A Damn Good Mystery

Asked my mystery-writer pal Josie for a good book on structuring mysteries. She recommended James N. Frey, who is not the James Frey of the Oprah scandal. Hence the N.

Ordered from Amazon yesterday. Meanwhile,  I do not know what happens next in the WIP. My character needs to make a plan. Guess that means I need to do that, too.


  1. Hello there
    I can’t speak for the James N Frey ‘Mystery’ how-to, though his ‘How To Write Damn Good Fiction’ helped me understand premise amongst other things.

    There is another book called ‘The Weekend Novelist Writes a Mystery’ by Robert J Ray and Jack Remick.

    This book is worth its weight in gold. It provides a complete ‘roadmap’ for writing a crime/mystery novel. It starts you thinking about the core questions like: why does the killer kill? What is the killer’s relationship with the victim?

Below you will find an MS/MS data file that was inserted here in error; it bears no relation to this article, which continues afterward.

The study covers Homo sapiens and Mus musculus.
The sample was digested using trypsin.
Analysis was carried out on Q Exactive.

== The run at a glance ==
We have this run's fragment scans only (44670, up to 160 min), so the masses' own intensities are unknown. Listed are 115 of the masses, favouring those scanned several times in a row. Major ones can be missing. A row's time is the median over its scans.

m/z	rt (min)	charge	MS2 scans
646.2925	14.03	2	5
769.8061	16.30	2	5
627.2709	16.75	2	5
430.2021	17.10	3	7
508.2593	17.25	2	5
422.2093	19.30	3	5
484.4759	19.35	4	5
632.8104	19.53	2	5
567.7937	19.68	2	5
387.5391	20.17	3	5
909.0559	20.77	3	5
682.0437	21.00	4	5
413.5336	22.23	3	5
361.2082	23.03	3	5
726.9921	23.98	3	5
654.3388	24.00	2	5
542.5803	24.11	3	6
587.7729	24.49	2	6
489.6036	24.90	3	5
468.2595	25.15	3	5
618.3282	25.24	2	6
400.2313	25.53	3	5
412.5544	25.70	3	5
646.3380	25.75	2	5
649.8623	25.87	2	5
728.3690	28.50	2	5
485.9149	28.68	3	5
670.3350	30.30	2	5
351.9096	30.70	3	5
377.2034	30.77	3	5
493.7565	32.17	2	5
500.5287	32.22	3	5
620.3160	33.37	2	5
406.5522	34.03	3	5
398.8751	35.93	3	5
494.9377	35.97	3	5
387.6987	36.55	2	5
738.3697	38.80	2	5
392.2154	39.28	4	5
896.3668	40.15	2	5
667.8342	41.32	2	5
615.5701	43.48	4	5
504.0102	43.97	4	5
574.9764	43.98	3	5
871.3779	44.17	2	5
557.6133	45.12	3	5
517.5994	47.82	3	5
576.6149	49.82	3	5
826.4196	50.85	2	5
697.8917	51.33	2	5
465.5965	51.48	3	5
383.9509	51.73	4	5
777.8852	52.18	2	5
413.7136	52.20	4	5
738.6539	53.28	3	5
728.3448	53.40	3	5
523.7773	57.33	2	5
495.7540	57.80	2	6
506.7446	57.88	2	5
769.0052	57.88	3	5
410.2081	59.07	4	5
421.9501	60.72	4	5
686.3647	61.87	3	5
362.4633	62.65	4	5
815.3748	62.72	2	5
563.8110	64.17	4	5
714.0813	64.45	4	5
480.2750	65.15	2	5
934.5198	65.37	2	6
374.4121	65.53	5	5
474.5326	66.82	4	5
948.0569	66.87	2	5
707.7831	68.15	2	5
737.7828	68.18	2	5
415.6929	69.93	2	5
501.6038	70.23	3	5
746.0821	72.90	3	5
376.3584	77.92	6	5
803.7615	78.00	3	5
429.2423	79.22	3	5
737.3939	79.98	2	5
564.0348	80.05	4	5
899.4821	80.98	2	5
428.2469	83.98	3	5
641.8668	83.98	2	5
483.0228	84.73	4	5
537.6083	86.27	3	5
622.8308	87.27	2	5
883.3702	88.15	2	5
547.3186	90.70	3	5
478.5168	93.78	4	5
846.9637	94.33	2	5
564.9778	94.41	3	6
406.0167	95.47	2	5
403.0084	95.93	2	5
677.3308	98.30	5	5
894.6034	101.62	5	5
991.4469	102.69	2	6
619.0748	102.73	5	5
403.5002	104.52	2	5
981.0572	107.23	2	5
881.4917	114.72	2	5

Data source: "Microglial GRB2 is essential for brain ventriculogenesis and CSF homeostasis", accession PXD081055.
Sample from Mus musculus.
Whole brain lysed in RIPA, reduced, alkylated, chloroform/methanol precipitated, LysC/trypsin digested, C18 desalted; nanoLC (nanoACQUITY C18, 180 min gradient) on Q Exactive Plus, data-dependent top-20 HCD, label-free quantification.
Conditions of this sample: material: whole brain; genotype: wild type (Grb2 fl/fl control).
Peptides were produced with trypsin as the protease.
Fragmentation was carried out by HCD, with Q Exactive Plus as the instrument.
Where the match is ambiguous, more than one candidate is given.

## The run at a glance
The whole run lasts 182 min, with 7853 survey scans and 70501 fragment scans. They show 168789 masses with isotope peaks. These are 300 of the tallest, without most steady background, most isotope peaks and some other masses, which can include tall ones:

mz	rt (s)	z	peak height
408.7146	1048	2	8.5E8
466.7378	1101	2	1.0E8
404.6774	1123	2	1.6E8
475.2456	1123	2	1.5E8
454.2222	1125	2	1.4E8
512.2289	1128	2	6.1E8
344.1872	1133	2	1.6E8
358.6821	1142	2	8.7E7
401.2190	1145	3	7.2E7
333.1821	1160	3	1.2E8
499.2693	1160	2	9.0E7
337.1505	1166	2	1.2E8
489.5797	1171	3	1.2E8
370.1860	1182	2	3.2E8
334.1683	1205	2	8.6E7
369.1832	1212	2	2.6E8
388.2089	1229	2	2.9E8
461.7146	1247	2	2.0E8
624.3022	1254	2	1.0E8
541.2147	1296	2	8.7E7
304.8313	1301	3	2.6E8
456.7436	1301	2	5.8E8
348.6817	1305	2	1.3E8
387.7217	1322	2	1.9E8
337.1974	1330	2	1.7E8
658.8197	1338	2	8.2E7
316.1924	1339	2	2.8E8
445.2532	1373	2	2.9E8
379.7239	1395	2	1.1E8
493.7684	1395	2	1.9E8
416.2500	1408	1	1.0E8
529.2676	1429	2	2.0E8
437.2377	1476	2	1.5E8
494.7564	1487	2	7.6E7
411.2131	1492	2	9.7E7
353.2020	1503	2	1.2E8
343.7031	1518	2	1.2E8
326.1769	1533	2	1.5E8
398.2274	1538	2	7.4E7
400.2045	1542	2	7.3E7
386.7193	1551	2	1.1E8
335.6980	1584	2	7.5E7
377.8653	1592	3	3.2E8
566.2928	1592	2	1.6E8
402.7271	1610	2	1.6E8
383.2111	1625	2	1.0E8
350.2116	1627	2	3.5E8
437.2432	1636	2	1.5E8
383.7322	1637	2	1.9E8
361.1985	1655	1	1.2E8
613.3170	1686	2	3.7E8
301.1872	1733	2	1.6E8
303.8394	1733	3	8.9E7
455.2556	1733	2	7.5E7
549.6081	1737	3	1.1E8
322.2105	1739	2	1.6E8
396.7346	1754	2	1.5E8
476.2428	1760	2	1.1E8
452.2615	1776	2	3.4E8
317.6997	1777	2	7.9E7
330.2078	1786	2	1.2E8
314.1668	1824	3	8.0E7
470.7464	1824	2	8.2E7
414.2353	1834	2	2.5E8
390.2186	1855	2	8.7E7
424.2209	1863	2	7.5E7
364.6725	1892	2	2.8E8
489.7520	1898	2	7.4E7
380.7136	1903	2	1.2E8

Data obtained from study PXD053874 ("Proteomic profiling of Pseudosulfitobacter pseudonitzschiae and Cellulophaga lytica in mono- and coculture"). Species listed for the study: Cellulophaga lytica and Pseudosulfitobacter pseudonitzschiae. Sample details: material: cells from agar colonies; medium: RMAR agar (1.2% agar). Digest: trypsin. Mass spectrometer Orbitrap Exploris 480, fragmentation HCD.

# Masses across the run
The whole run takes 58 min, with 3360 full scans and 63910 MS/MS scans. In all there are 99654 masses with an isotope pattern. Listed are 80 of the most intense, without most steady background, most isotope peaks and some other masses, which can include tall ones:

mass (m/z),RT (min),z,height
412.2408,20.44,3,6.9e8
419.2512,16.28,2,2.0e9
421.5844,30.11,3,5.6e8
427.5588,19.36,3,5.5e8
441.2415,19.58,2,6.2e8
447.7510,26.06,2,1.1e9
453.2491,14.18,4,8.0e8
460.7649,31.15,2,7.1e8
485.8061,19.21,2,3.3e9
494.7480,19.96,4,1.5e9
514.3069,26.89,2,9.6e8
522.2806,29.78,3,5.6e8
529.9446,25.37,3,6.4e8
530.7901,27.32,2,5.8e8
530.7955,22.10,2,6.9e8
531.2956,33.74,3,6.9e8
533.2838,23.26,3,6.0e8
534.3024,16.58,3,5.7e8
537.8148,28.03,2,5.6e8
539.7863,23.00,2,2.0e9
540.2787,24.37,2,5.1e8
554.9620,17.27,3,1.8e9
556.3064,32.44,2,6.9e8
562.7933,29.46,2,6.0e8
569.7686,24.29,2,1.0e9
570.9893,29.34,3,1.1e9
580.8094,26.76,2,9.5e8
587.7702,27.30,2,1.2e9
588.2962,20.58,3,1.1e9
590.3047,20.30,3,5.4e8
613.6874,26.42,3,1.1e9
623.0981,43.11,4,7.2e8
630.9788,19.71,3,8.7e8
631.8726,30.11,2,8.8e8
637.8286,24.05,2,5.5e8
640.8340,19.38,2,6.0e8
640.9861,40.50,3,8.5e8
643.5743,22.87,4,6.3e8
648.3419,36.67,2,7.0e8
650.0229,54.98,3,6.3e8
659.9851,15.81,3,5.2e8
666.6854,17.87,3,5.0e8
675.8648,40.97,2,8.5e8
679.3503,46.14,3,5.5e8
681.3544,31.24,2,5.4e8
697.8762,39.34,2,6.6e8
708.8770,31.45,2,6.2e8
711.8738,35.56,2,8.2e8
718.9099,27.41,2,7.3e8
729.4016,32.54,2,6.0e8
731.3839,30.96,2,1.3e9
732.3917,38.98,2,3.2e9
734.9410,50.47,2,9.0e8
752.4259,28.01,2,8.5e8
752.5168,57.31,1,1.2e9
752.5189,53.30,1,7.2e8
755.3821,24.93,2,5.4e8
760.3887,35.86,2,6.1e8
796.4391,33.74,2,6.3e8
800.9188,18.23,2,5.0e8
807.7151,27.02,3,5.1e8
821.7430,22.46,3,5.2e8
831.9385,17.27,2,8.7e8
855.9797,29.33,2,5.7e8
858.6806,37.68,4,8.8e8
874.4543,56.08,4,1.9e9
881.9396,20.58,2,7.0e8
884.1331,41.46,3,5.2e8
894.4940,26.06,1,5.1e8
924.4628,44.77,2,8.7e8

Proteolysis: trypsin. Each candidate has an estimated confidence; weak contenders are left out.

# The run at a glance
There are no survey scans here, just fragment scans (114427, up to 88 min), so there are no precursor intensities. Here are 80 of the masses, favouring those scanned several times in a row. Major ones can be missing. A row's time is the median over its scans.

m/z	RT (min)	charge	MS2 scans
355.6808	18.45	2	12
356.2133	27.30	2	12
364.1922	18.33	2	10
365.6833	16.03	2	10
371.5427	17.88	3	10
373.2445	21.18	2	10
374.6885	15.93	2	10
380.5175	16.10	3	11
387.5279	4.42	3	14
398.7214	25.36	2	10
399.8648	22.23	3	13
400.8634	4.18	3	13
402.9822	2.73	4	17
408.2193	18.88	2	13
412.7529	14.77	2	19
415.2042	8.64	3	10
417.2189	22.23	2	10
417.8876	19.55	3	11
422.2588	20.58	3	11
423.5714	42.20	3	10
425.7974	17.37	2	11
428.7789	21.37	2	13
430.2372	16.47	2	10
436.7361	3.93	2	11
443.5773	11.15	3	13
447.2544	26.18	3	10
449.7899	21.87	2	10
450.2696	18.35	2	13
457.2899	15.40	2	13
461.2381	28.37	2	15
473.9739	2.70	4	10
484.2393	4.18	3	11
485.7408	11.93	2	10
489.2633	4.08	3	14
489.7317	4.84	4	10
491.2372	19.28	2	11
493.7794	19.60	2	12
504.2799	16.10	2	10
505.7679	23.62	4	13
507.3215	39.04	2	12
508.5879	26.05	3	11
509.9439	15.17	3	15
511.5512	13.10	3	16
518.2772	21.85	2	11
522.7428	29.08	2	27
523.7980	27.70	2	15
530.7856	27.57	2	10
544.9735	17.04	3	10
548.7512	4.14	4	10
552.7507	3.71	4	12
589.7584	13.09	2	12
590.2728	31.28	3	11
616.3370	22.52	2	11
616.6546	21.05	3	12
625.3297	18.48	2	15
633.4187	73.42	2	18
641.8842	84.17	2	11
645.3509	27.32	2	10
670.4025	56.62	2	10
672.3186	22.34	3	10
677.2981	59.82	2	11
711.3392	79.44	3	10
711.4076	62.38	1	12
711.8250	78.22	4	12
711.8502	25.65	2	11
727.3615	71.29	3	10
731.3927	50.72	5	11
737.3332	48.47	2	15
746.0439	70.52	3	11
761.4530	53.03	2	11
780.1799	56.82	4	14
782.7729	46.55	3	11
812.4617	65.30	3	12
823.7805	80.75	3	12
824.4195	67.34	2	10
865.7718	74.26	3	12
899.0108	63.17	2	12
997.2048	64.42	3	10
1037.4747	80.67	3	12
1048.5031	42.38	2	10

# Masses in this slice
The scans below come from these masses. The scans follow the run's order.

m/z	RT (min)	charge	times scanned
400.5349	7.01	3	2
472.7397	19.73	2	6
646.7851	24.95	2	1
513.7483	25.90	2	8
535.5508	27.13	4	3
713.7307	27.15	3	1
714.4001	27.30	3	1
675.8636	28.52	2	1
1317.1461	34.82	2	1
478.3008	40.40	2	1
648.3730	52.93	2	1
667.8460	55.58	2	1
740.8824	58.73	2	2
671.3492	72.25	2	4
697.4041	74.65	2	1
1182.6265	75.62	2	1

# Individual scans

It not only tells you what to do, but also how to go about it eg it explains how something from preliminary character backstory can be used to generate a subplot later on.

    I would say the main strengths are:
    it’s encouraging and well written
    it gives advice on different levels, from the overall process of writing first, second, and third drafts down to creating scenes and specific techniques such as dialogue patterns and using ‘echo words’.
    it’s been written by two guys who are very experienced -and it shows.

    The main disadvantage ( but this may be just me ) is that there are too many examples. I wanted to zero in on the key points but the ‘gold nugget’ key points were mixed in with dozens of examples from other books.

    Leafing through the examples was putting me off using the book so I took extreme measures and cut most of the example pages out, but as I say, that’s probably just me.

    Don’t let this put anyone off. It’s still one of the most helpful and comprehensive how-to books out there.

    Good luck with your mystery!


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